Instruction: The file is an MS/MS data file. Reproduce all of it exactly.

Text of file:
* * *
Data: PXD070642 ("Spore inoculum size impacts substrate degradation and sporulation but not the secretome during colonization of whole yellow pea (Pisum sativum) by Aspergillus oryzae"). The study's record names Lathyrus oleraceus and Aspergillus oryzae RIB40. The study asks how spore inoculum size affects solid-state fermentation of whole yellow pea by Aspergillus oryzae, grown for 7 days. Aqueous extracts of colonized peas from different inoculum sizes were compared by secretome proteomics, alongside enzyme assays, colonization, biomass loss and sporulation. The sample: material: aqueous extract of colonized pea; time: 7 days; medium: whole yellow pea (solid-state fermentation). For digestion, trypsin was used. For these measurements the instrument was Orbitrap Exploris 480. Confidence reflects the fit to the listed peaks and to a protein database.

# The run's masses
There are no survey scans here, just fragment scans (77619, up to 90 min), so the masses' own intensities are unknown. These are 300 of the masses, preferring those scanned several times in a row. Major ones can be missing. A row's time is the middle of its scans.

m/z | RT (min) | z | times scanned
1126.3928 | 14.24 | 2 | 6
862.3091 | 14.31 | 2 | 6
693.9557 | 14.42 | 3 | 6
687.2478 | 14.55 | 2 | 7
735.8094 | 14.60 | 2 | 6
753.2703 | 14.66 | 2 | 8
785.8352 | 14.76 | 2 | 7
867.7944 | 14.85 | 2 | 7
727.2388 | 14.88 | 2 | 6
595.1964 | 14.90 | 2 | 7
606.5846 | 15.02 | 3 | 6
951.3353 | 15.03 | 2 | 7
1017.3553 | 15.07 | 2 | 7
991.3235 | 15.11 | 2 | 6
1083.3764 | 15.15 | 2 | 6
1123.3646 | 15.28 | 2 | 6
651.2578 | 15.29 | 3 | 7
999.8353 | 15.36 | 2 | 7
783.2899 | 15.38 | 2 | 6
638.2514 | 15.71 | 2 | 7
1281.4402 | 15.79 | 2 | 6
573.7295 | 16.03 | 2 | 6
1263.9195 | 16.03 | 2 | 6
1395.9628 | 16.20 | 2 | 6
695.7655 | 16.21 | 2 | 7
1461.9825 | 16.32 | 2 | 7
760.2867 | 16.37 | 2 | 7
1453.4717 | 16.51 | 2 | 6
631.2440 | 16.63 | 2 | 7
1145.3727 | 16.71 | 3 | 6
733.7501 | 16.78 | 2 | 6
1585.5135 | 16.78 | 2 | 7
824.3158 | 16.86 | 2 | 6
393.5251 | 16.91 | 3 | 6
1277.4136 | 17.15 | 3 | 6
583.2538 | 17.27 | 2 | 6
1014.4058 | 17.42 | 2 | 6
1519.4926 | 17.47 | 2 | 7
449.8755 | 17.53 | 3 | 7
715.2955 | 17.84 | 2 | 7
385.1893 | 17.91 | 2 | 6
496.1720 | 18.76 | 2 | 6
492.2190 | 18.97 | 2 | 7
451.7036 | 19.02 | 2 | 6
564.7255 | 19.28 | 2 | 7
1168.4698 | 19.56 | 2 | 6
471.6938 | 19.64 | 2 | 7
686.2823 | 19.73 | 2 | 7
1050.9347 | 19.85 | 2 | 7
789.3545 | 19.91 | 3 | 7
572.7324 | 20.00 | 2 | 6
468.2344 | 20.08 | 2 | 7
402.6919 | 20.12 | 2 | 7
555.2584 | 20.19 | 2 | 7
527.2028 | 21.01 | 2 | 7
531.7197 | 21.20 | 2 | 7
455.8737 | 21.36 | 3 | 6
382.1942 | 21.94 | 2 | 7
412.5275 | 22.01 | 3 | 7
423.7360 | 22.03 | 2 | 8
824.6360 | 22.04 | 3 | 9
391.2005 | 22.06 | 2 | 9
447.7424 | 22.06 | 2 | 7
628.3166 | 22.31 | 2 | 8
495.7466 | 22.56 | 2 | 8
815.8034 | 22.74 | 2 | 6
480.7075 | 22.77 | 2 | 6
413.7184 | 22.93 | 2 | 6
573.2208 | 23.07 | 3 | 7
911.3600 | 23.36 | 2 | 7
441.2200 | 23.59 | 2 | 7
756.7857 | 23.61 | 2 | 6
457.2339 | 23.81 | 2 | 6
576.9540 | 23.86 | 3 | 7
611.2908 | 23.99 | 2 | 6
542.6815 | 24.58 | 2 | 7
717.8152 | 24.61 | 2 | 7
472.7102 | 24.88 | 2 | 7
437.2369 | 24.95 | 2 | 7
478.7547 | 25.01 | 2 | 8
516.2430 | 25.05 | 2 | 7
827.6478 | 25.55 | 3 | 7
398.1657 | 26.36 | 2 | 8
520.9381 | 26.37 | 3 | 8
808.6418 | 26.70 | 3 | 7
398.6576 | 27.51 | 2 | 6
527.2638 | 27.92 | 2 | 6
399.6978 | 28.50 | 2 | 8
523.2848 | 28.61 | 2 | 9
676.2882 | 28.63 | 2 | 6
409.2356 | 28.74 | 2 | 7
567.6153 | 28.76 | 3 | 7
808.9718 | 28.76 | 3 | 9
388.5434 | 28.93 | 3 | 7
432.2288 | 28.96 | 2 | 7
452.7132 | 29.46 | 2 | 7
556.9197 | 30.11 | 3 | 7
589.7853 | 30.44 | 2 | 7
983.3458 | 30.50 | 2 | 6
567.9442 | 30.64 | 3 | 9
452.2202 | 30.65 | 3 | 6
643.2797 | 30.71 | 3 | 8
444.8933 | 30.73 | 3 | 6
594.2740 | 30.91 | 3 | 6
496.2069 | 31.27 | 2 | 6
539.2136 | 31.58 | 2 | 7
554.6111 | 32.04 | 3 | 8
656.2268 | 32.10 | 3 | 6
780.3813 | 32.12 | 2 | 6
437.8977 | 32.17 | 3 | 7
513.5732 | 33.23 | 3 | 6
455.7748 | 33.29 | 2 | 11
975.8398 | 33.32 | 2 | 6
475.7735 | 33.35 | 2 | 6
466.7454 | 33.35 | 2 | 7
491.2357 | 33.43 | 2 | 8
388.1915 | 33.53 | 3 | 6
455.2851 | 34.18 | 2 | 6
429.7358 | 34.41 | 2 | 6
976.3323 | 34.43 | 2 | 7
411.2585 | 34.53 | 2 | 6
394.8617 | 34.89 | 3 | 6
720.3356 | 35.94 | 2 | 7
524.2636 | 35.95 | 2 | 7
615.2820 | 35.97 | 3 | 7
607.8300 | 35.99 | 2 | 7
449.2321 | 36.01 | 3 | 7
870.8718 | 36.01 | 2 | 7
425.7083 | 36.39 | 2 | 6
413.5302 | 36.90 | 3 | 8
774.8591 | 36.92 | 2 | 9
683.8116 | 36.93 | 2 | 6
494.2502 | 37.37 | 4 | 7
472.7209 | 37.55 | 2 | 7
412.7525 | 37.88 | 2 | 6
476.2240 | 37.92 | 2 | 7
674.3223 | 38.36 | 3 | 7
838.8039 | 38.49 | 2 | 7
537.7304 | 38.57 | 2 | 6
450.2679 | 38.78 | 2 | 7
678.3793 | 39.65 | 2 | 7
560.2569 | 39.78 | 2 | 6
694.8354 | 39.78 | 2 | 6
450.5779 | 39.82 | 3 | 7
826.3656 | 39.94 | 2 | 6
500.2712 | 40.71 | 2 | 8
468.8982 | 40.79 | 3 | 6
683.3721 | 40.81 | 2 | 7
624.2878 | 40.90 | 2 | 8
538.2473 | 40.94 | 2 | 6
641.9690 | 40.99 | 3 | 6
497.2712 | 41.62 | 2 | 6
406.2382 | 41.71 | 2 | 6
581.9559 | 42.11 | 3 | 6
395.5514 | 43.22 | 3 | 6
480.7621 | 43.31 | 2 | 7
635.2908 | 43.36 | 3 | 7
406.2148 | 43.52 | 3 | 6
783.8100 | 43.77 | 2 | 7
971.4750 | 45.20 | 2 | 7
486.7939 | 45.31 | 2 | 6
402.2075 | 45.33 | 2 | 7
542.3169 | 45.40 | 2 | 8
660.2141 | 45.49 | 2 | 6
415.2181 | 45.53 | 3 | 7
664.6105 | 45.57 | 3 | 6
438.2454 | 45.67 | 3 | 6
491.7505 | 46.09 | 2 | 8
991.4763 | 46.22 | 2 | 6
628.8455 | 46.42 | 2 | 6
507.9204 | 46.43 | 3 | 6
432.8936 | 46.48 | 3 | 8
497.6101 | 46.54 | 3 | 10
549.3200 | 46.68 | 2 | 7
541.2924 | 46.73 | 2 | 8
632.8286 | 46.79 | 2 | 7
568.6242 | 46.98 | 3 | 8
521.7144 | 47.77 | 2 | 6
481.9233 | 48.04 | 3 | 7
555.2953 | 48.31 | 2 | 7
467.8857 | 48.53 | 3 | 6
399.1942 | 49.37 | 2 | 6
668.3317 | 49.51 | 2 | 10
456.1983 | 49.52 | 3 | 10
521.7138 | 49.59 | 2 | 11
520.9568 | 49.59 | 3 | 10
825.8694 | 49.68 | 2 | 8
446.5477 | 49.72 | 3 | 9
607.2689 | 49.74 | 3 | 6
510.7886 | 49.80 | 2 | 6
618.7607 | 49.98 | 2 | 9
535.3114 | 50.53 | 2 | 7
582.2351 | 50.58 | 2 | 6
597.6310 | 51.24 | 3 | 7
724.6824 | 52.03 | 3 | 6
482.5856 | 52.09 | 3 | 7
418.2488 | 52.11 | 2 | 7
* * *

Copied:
Data: PXD070642 ("Spore inoculum size impacts substrate degradation and sporulation but not the secretome during colonization of whole yellow pea (Pisum sativum) by Aspergillus oryzae"). The study's record names Lathyrus oleraceus and Aspergillus oryzae RIB40. The study asks how spore inoculum size affects solid-state fermentation of whole yellow pea by Aspergillus oryzae, grown for 7 days. Aqueous extracts of colonized peas from different inoculum sizes were compared by secretome proteomics, alongside enzyme assays, colonization, biomass loss and sporulation. The sample: material: aqueous extract of colonized pea; time: 7 days; medium: whole yellow pea (solid-state fermentation). For digestion, trypsin was used. For these measurements the instrument was Orbitrap Exploris 480. Confidence reflects the fit to the listed peaks and to a protein database.

# The run's masses
There are no survey scans here, just fragment scans (77619, up to 90 min), so the masses' own intensities are unknown. These are 300 of the masses, preferring those scanned several times in a row. Major ones can be missing. A row's time is the middle of its scans.

m/z | RT (min) | z | times scanned
1126.3928 | 14.24 | 2 | 6
862.3091 | 14.31 | 2 | 6
693.9557 | 14.42 | 3 | 6
687.2478 | 14.55 | 2 | 7
735.8094 | 14.60 | 2 | 6
753.2703 | 14.66 | 2 | 8
785.8352 | 14.76 | 2 | 7
867.7944 | 14.85 | 2 | 7
727.2388 | 14.88 | 2 | 6
595.1964 | 14.90 | 2 | 7
606.5846 | 15.02 | 3 | 6
951.3353 | 15.03 | 2 | 7
1017.3553 | 15.07 | 2 | 7
991.3235 | 15.11 | 2 | 6
1083.3764 | 15.15 | 2 | 6
1123.3646 | 15.28 | 2 | 6
651.2578 | 15.29 | 3 | 7
999.8353 | 15.36 | 2 | 7
783.2899 | 15.38 | 2 | 6
638.2514 | 15.71 | 2 | 7
1281.4402 | 15.79 | 2 | 6
573.7295 | 16.03 | 2 | 6
1263.9195 | 16.03 | 2 | 6
1395.9628 | 16.20 | 2 | 6
695.7655 | 16.21 | 2 | 7
1461.9825 | 16.32 | 2 | 7
760.2867 | 16.37 | 2 | 7
1453.4717 | 16.51 | 2 | 6
631.2440 | 16.63 | 2 | 7
1145.3727 | 16.71 | 3 | 6
733.7501 | 16.78 | 2 | 6
1585.5135 | 16.78 | 2 | 7
824.3158 | 16.86 | 2 | 6
393.5251 | 16.91 | 3 | 6
1277.4136 | 17.15 | 3 | 6
583.2538 | 17.27 | 2 | 6
1014.4058 | 17.42 | 2 | 6
1519.4926 | 17.47 | 2 | 7
449.8755 | 17.53 | 3 | 7
715.2955 | 17.84 | 2 | 7
385.1893 | 17.91 | 2 | 6
496.1720 | 18.76 | 2 | 6
492.2190 | 18.97 | 2 | 7
451.7036 | 19.02 | 2 | 6
564.7255 | 19.28 | 2 | 7
1168.4698 | 19.56 | 2 | 6
471.6938 | 19.64 | 2 | 7
686.2823 | 19.73 | 2 | 7
1050.9347 | 19.85 | 2 | 7
789.3545 | 19.91 | 3 | 7
572.7324 | 20.00 | 2 | 6
468.2344 | 20.08 | 2 | 7
402.6919 | 20.12 | 2 | 7
555.2584 | 20.19 | 2 | 7
527.2028 | 21.01 | 2 | 7
531.7197 | 21.20 | 2 | 7
455.8737 | 21.36 | 3 | 6
382.1942 | 21.94 | 2 | 7
412.5275 | 22.01 | 3 | 7
423.7360 | 22.03 | 2 | 8
824.6360 | 22.04 | 3 | 9
391.2005 | 22.06 | 2 | 9
447.7424 | 22.06 | 2 | 7
628.3166 | 22.31 | 2 | 8
495.7466 | 22.56 | 2 | 8
815.8034 | 22.74 | 2 | 6
480.7075 | 22.77 | 2 | 6
413.7184 | 22.93 | 2 | 6
573.2208 | 23.07 | 3 | 7
911.3600 | 23.36 | 2 | 7
441.2200 | 23.59 | 2 | 7
756.7857 | 23.61 | 2 | 6
457.2339 | 23.81 | 2 | 6
576.9540 | 23.86 | 3 | 7
611.2908 | 23.99 | 2 | 6
542.6815 | 24.58 | 2 | 7
717.8152 | 24.61 | 2 | 7
472.7102 | 24.88 | 2 | 7
437.2369 | 24.95 | 2 | 7
478.7547 | 25.01 | 2 | 8
516.2430 | 25.05 | 2 | 7
827.6478 | 25.55 | 3 | 7
398.1657 | 26.36 | 2 | 8
520.9381 | 26.37 | 3 | 8
808.6418 | 26.70 | 3 | 7
398.6576 | 27.51 | 2 | 6
527.2638 | 27.92 | 2 | 6
399.6978 | 28.50 | 2 | 8
523.2848 | 28.61 | 2 | 9
676.2882 | 28.63 | 2 | 6
409.2356 | 28.74 | 2 | 7
567.6153 | 28.76 | 3 | 7
808.9718 | 28.76 | 3 | 9
388.5434 | 28.93 | 3 | 7
432.2288 | 28.96 | 2 | 7
452.7132 | 29.46 | 2 | 7
556.9197 | 30.11 | 3 | 7
589.7853 | 30.44 | 2 | 7
983.3458 | 30.50 | 2 | 6
567.9442 | 30.64 | 3 | 9
452.2202 | 30.65 | 3 | 6
643.2797 | 30.71 | 3 | 8
444.8933 | 30.73 | 3 | 6
594.2740 | 30.91 | 3 | 6
496.2069 | 31.27 | 2 | 6
539.2136 | 31.58 | 2 | 7
554.6111 | 32.04 | 3 | 8
656.2268 | 32.10 | 3 | 6
780.3813 | 32.12 | 2 | 6
437.8977 | 32.17 | 3 | 7
513.5732 | 33.23 | 3 | 6
455.7748 | 33.29 | 2 | 11
975.8398 | 33.32 | 2 | 6
475.7735 | 33.35 | 2 | 6
466.7454 | 33.35 | 2 | 7
491.2357 | 33.43 | 2 | 8
388.1915 | 33.53 | 3 | 6
455.2851 | 34.18 | 2 | 6
429.7358 | 34.41 | 2 | 6
976.3323 | 34.43 | 2 | 7
411.2585 | 34.53 | 2 | 6
394.8617 | 34.89 | 3 | 6
720.3356 | 35.94 | 2 | 7
524.2636 | 35.95 | 2 | 7
615.2820 | 35.97 | 3 | 7
607.8300 | 35.99 | 2 | 7
449.2321 | 36.01 | 3 | 7
870.8718 | 36.01 | 2 | 7
425.7083 | 36.39 | 2 | 6
413.5302 | 36.90 | 3 | 8
774.8591 | 36.92 | 2 | 9
683.8116 | 36.93 | 2 | 6
494.2502 | 37.37 | 4 | 7
472.7209 | 37.55 | 2 | 7
412.7525 | 37.88 | 2 | 6
476.2240 | 37.92 | 2 | 7
674.3223 | 38.36 | 3 | 7
838.8039 | 38.49 | 2 | 7
537.7304 | 38.57 | 2 | 6
450.2679 | 38.78 | 2 | 7
678.3793 | 39.65 | 2 | 7
560.2569 | 39.78 | 2 | 6
694.8354 | 39.78 | 2 | 6
450.5779 | 39.82 | 3 | 7
826.3656 | 39.94 | 2 | 6
500.2712 | 40.71 | 2 | 8
468.8982 | 40.79 | 3 | 6
683.3721 | 40.81 | 2 | 7
624.2878 | 40.90 | 2 | 8
538.2473 | 40.94 | 2 | 6
641.9690 | 40.99 | 3 | 6
497.2712 | 41.62 | 2 | 6
406.2382 | 41.71 | 2 | 6
581.9559 | 42.11 | 3 | 6
395.5514 | 43.22 | 3 | 6
480.7621 | 43.31 | 2 | 7
635.2908 | 43.36 | 3 | 7
406.2148 | 43.52 | 3 | 6
783.8100 | 43.77 | 2 | 7
971.4750 | 45.20 | 2 | 7
486.7939 | 45.31 | 2 | 6
402.2075 | 45.33 | 2 | 7
542.3169 | 45.40 | 2 | 8
660.2141 | 45.49 | 2 | 6
415.2181 | 45.53 | 3 | 7
664.6105 | 45.57 | 3 | 6
438.2454 | 45.67 | 3 | 6
491.7505 | 46.09 | 2 | 8
991.4763 | 46.22 | 2 | 6
628.8455 | 46.42 | 2 | 6
507.9204 | 46.43 | 3 | 6
432.8936 | 46.48 | 3 | 8
497.6101 | 46.54 | 3 | 10
549.3200 | 46.68 | 2 | 7
541.2924 | 46.73 | 2 | 8
632.8286 | 46.79 | 2 | 7
568.6242 | 46.98 | 3 | 8
521.7144 | 47.77 | 2 | 6
481.9233 | 48.04 | 3 | 7
555.2953 | 48.31 | 2 | 7
467.8857 | 48.53 | 3 | 6
399.1942 | 49.37 | 2 | 6
668.3317 | 49.51 | 2 | 10
456.1983 | 49.52 | 3 | 10
521.7138 | 49.59 | 2 | 11
520.9568 | 49.59 | 3 | 10
825.8694 | 49.68 | 2 | 8
446.5477 | 49.72 | 3 | 9
607.2689 | 49.74 | 3 | 6
510.7886 | 49.80 | 2 | 6
618.7607 | 49.98 | 2 | 9
535.3114 | 50.53 | 2 | 7
582.2351 | 50.58 | 2 | 6
597.6310 | 51.24 | 3 | 7
724.6824 | 52.03 | 3 | 6
482.5856 | 52.09 | 3 | 7
418.2488 | 52.11 | 2 | 7